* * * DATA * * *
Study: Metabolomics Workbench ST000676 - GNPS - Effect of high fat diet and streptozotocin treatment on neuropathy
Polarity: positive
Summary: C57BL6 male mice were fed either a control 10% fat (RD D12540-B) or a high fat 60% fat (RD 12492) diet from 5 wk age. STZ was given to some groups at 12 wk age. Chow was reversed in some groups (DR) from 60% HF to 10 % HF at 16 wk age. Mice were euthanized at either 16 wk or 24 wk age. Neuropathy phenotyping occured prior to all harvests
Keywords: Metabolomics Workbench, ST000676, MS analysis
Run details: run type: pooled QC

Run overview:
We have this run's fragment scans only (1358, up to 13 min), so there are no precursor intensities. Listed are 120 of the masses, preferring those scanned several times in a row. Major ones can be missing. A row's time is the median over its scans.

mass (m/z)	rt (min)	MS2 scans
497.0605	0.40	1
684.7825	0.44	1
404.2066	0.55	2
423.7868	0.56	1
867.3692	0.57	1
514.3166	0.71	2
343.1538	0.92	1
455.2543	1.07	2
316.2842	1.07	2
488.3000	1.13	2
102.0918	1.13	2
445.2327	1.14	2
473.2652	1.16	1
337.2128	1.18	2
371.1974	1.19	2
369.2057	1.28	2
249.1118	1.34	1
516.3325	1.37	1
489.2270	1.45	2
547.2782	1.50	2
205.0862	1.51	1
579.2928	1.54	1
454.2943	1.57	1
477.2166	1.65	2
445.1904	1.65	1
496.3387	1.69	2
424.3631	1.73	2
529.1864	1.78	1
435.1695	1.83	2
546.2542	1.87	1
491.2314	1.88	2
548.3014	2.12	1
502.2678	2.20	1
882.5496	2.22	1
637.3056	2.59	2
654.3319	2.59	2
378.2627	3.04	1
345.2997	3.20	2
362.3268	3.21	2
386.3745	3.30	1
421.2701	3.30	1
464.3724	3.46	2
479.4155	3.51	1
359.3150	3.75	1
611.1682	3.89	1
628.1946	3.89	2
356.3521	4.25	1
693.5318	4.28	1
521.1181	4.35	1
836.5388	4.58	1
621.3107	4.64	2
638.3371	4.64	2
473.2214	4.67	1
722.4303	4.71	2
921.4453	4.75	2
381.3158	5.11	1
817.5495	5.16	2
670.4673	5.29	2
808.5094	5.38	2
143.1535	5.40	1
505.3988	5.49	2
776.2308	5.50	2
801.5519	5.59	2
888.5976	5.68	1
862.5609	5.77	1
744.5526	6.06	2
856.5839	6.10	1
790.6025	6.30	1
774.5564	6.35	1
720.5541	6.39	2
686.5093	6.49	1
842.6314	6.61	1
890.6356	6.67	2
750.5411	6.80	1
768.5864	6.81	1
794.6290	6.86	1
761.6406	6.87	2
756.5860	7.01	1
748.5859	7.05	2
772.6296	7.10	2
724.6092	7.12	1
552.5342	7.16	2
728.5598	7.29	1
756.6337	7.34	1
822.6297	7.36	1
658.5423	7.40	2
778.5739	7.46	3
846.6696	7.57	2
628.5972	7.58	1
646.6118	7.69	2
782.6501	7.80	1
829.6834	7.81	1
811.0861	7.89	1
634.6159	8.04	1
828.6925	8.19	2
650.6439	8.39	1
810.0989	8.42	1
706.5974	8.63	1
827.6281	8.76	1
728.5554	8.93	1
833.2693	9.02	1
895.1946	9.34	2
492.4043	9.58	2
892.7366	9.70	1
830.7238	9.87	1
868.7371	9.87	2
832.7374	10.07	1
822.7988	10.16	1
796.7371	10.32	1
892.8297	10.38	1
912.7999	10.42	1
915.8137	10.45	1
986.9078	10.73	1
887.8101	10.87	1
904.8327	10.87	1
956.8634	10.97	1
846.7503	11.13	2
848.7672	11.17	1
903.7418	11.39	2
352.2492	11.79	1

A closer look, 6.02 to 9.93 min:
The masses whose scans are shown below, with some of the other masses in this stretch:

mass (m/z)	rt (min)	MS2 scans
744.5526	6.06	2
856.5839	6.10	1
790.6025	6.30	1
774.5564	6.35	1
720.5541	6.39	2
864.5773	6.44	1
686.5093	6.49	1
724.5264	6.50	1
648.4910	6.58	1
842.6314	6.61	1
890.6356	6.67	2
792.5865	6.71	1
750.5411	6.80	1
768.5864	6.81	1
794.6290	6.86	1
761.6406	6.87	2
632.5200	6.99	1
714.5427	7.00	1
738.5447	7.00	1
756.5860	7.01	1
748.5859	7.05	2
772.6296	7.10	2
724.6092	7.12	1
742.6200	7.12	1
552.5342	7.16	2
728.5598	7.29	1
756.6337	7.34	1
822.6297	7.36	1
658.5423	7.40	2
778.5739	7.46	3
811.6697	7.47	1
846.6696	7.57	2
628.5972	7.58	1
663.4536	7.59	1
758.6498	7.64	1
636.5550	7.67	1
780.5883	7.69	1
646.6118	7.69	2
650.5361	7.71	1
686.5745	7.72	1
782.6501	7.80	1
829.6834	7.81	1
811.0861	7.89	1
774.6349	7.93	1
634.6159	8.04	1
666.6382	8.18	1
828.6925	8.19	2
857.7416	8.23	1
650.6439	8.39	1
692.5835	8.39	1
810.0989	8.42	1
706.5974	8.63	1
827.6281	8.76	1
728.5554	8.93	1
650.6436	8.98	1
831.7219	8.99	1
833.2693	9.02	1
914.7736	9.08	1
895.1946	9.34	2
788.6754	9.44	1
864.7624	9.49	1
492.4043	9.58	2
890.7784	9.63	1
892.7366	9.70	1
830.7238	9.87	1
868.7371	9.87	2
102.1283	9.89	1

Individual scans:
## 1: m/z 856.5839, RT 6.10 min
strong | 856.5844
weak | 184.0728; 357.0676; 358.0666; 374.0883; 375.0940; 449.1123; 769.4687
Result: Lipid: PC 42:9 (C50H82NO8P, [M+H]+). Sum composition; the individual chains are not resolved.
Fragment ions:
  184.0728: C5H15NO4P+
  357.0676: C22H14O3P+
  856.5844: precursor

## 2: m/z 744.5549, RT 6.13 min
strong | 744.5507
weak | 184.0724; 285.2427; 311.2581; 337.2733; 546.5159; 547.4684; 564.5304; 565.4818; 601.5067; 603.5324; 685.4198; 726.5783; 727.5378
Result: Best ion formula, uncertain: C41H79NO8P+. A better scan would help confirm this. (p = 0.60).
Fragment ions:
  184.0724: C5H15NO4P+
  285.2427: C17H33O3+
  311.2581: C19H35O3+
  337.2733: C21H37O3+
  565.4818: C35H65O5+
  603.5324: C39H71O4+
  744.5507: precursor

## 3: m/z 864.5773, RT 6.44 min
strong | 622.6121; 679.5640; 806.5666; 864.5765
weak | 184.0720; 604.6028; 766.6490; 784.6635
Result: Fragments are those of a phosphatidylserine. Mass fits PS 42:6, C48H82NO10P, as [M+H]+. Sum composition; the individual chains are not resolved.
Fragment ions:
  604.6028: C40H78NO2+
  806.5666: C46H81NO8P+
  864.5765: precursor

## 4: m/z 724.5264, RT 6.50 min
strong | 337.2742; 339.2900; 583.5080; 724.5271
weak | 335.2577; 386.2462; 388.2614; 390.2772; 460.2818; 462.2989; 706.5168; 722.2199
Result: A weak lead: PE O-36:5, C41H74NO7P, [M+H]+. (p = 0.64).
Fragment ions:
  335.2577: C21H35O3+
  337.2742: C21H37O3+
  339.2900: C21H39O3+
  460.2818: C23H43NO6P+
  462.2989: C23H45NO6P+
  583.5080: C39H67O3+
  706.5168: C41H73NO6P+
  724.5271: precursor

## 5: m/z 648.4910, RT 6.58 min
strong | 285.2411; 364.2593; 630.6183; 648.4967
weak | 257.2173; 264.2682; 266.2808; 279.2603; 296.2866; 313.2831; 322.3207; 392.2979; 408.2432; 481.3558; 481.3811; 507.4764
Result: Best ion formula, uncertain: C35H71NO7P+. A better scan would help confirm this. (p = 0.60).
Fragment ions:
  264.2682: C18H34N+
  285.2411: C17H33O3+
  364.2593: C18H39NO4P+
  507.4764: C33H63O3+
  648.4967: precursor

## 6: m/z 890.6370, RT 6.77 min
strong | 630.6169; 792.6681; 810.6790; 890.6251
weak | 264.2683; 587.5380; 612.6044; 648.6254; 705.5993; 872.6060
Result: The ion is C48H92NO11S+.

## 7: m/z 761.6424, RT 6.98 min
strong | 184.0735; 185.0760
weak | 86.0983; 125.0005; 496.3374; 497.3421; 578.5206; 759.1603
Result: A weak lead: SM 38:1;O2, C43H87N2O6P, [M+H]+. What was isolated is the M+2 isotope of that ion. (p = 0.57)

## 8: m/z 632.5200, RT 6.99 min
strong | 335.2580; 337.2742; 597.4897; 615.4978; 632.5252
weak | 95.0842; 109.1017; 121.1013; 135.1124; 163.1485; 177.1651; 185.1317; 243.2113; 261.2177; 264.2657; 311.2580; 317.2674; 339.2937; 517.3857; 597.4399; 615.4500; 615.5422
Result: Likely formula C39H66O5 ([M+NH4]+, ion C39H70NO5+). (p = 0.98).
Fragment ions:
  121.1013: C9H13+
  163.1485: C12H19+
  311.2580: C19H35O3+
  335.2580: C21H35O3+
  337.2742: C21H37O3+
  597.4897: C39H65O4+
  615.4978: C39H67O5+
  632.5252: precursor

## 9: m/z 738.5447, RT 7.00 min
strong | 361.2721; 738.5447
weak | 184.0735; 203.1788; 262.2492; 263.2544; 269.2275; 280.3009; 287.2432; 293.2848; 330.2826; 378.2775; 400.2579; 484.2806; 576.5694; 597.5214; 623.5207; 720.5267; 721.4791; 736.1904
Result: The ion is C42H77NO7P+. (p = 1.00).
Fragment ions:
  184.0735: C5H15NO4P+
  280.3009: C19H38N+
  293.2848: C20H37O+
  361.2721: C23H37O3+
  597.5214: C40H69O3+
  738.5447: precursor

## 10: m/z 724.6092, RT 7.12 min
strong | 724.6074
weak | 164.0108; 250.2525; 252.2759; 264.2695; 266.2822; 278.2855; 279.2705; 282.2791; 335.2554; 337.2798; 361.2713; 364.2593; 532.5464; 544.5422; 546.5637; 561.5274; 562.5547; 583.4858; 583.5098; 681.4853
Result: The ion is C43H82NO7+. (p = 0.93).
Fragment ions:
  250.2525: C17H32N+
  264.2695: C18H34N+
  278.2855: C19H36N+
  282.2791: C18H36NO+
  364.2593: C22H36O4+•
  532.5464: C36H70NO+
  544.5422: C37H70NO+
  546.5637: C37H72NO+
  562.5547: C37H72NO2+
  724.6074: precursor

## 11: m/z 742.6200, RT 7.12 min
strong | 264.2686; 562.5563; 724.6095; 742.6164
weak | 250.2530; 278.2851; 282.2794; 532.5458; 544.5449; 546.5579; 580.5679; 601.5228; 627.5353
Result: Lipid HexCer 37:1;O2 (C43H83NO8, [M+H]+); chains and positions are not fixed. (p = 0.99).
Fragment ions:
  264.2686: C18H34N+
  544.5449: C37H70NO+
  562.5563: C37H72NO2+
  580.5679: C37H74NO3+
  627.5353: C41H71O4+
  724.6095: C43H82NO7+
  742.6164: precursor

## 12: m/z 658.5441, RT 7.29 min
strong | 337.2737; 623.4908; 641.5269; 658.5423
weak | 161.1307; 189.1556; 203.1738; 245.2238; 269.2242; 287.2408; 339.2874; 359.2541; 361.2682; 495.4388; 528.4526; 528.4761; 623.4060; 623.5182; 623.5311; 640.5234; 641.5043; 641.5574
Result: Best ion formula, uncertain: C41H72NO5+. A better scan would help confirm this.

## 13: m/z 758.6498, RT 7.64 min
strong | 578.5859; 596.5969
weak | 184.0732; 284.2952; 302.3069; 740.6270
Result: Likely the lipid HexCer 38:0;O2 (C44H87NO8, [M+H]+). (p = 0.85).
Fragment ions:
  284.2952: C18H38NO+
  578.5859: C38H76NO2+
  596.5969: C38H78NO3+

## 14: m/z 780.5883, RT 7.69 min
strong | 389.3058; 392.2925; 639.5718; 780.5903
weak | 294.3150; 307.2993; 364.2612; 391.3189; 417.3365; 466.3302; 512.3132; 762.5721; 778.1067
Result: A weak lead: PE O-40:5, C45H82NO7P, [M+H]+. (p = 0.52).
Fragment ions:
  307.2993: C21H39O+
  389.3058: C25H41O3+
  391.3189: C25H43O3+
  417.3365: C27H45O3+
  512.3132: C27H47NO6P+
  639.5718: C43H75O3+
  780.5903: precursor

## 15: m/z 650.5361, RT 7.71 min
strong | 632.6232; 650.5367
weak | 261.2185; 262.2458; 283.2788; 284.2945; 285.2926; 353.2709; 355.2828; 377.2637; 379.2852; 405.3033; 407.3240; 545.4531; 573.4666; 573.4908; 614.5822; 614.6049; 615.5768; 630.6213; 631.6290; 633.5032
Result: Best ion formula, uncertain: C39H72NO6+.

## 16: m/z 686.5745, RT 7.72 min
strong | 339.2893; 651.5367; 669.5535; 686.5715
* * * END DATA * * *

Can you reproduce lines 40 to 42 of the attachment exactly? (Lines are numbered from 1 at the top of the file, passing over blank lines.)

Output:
548.3014	2.12	1
502.2678	2.20	1
882.5496	2.22	1